Future studies should include research on image contrast using lead foil. The effect of lead foil on intraoral digital detectors has been reported [8]. Adding lead foil to the back of the detector can reduce patient exposure by 32% when using a PSP system and by 59% with a CMOS sensor. By putting a copper filter on the aluminum filter of the X-ray tube, the entrance dose decreases by 50%, and the effective dose decreases by 40%. Lead foil has been generally used on the back of intraoral film to reduce patient exposure and to prevent backscatter. Based on the results, evaluating the effect on image quality, such as contrast, should be another goal.

5. Conclusions

This study more accurately reflected the clinical setting during intraoral digital radiography than a previous experiment using aluminum wedge steps. It was shown that there were some differences between the CCD and PSP systems and between different PSP systems. There are two valuable measures that can be used clinically. One is the CNR, which can discriminate the low contrast of thinner objects, such as minute bone regeneration during periodontal treatment. The other is the LCV, which can discriminate low contrast of thicker objects, such as molar proximal caries. The CCD system performed best, but the operator must pay special attention to avoid overdoses. In PSP systems, the results depend on the use of software, such as the AEC function and data bit depth. Intraoral digital systems could serve an important diagnostic purpose in the clinical setting. Because this research was designed as an in vitro study, clinical studies are required in the future.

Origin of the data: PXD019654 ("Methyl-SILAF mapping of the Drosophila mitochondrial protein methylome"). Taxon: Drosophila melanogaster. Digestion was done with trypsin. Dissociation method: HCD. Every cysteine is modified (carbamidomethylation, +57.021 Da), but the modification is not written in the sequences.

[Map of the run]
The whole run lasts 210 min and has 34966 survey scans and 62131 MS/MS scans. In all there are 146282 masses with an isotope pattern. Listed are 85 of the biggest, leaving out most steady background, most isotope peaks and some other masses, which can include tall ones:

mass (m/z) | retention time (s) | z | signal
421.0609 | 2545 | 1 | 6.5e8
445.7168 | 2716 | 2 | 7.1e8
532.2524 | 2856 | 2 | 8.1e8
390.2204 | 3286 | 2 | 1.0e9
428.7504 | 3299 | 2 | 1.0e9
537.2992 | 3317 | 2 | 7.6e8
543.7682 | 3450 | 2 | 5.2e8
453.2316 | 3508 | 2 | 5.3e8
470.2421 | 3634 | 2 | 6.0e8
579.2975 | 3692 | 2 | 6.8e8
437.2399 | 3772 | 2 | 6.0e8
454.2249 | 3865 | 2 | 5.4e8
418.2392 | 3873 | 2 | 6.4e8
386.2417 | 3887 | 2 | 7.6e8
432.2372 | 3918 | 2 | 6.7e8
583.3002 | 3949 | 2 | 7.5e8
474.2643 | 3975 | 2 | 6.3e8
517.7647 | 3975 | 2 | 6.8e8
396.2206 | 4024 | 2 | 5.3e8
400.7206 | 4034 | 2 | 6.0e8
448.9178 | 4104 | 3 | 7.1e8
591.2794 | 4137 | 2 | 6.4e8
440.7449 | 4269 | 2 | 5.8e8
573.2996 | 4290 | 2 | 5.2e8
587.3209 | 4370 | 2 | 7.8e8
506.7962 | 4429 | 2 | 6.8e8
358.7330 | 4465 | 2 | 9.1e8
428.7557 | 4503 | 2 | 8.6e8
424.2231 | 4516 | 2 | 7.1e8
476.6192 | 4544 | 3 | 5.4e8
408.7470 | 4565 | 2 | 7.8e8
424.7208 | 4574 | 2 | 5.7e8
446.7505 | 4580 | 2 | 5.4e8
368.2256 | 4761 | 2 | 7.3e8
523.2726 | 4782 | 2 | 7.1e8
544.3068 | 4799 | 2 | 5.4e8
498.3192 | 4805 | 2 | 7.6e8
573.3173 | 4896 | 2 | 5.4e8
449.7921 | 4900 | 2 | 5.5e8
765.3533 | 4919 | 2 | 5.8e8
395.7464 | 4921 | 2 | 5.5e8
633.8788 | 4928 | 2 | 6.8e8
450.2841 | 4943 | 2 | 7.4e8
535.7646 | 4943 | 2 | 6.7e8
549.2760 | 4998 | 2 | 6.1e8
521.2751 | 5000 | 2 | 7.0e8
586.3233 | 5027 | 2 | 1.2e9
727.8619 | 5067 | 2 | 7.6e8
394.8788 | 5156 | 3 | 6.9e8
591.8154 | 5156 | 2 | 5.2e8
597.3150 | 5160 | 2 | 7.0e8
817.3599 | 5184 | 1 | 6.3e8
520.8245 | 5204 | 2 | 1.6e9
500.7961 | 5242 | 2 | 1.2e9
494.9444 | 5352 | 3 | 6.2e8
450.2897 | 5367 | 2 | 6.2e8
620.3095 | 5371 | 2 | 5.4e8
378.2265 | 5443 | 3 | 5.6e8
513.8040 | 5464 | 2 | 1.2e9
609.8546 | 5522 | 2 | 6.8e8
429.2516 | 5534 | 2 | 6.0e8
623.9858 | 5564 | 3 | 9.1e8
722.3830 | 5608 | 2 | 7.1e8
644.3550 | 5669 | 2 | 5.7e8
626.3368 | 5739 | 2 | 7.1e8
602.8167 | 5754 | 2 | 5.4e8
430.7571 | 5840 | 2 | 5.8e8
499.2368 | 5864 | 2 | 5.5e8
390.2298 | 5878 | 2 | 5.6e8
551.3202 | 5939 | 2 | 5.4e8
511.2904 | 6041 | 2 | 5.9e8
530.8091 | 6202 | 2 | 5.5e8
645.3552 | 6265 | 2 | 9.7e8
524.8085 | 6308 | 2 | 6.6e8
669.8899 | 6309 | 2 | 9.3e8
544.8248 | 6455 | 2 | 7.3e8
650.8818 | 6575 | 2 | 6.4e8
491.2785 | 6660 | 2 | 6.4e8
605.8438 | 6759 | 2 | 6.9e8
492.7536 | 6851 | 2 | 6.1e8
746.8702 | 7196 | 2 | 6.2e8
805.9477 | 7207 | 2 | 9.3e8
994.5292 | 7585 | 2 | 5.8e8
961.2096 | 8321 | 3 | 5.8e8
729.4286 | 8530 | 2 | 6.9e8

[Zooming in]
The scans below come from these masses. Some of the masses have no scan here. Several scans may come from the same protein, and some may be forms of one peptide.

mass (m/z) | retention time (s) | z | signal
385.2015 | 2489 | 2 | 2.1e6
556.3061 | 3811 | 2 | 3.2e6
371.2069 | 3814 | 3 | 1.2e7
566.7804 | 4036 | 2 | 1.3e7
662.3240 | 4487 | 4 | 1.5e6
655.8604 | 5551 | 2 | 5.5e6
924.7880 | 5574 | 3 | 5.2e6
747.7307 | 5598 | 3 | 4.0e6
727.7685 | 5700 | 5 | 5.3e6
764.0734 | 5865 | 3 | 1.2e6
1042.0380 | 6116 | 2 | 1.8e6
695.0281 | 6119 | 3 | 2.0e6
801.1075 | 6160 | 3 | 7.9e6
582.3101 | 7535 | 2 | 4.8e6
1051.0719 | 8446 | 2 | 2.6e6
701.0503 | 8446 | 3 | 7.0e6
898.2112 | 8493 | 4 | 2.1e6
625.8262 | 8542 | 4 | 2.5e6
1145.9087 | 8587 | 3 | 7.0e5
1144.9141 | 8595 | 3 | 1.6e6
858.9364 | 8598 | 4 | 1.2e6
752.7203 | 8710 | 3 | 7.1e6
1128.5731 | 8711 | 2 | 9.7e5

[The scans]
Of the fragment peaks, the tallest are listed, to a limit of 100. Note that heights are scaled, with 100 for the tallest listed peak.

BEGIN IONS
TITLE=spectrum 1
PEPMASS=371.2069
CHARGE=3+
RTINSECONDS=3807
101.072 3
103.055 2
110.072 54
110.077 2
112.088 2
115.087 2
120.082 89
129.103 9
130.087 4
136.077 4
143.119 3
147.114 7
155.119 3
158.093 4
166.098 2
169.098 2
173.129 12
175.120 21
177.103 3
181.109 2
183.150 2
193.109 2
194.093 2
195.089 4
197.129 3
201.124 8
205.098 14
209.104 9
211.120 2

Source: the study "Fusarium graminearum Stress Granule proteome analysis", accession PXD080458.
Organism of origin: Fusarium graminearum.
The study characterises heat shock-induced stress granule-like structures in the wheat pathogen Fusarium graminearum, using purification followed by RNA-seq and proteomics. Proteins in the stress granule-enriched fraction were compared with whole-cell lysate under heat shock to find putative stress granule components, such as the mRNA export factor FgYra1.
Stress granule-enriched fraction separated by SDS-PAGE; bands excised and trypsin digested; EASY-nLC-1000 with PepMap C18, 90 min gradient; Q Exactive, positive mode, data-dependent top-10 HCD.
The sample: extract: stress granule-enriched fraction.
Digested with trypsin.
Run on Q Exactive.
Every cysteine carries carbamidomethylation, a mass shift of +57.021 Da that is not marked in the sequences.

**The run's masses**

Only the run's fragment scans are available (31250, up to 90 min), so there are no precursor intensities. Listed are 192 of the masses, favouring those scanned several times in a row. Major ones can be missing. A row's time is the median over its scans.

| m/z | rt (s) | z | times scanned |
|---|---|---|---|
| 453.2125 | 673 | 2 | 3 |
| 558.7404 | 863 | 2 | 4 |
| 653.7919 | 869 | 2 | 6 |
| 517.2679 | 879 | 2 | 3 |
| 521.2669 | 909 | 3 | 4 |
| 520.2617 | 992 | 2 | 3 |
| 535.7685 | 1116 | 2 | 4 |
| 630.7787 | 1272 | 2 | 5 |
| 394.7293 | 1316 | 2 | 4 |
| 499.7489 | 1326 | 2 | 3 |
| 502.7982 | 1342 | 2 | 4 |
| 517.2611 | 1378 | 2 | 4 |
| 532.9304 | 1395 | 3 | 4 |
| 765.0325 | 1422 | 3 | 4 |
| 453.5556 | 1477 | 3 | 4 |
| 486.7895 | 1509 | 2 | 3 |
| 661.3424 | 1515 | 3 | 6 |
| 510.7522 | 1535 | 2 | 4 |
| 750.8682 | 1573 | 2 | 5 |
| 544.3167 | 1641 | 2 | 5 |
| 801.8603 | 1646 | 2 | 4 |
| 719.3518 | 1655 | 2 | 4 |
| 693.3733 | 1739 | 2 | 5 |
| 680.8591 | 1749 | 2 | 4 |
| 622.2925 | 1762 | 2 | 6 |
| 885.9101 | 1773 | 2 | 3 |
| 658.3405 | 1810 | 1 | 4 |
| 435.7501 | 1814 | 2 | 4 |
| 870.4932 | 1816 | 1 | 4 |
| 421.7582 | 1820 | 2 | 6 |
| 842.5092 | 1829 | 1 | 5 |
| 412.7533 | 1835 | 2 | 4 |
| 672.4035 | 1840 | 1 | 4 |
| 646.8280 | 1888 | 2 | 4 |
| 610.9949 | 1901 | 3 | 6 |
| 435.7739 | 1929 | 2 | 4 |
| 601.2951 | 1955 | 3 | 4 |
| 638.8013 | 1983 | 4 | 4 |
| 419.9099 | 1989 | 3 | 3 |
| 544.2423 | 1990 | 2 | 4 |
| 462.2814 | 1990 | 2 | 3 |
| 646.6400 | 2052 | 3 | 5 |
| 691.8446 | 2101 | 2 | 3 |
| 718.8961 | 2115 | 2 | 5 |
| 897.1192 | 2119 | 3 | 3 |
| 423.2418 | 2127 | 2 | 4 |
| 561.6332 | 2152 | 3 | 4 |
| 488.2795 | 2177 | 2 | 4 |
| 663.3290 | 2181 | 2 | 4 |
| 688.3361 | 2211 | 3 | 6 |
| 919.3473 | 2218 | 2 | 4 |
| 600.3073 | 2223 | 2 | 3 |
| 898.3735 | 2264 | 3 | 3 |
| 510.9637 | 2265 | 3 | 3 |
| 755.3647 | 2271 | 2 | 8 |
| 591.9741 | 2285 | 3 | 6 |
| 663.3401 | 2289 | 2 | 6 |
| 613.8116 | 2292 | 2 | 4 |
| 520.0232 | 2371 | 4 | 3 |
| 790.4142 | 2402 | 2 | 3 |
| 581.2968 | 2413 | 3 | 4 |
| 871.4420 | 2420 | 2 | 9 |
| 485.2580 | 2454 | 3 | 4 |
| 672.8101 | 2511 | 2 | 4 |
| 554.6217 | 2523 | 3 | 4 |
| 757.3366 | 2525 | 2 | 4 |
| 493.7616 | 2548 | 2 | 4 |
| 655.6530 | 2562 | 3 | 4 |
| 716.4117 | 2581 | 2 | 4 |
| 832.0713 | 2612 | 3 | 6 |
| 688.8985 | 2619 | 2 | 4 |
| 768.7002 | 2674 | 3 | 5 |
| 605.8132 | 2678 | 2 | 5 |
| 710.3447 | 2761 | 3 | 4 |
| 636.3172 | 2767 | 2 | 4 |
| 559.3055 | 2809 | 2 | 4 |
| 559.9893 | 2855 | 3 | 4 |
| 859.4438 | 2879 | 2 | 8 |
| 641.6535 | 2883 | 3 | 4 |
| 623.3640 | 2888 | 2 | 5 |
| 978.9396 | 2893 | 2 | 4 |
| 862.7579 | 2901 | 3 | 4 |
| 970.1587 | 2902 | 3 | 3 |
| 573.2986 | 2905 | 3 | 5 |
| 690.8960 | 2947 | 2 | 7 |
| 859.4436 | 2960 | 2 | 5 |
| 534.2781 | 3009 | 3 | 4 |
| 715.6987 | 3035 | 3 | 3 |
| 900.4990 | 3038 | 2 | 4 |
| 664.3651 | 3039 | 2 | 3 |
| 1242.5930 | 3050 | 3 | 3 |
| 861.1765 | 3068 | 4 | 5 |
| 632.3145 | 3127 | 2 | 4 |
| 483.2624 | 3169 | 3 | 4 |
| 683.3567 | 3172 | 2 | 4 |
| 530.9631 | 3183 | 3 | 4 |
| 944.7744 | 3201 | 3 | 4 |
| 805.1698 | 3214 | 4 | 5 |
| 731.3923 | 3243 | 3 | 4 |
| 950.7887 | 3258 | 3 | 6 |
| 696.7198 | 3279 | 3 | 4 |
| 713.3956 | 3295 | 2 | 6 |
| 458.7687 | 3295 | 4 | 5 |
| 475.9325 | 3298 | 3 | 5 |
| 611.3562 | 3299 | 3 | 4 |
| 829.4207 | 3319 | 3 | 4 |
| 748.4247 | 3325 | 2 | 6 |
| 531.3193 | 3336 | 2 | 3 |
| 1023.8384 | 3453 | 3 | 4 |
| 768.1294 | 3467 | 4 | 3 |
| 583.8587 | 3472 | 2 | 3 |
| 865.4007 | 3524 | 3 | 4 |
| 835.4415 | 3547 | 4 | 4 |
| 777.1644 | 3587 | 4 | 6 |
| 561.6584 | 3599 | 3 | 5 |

Conflicts of Interest

The authors declare that they have no conflicts of interest.

Acknowledgments

This study was supported by JSPS KAKENHI Grant no. JP16K11508.

References

  1. F. Mouyen, C. Benz, E. Sonnabend, and J. P. Lodter, “Presentation and physical evaluation of RadioVisioGraphy,” Oral Surgery, Oral Medicine, Oral Pathology, vol. 68, no. 2, pp. 238–242, 1989. View at Publisher · View at Google Scholar · View at Scopus
  2. K. J. Silverstrim, E. Schneider, and C. Van Der Hoeven, “Image optimization in digital dental radiography,” Health Physics, vol. 108, no. 6, pp. 580–591, 2015. View at Publisher · View at Google Scholar · View at Scopus
  3. B. Vandenberghe, R. Jacobs, and H. Bosmans, “Modern dental imaging: a review of the current technology and clinical applications in dental practice,” European Radiology, vol. 20, no. 11, pp. 2637–2655, 2010. View at Publisher · View at Google Scholar · View at Scopus
  4. T. F. Walker, P. Mah, S. B. Dove, and W. D. McDavid, “Digital intraoral radiographic quality assurance and control in private practice,” General Dentistry, vol. 62, no. 5, pp. 22–29, 2014. View at Google Scholar · View at Scopus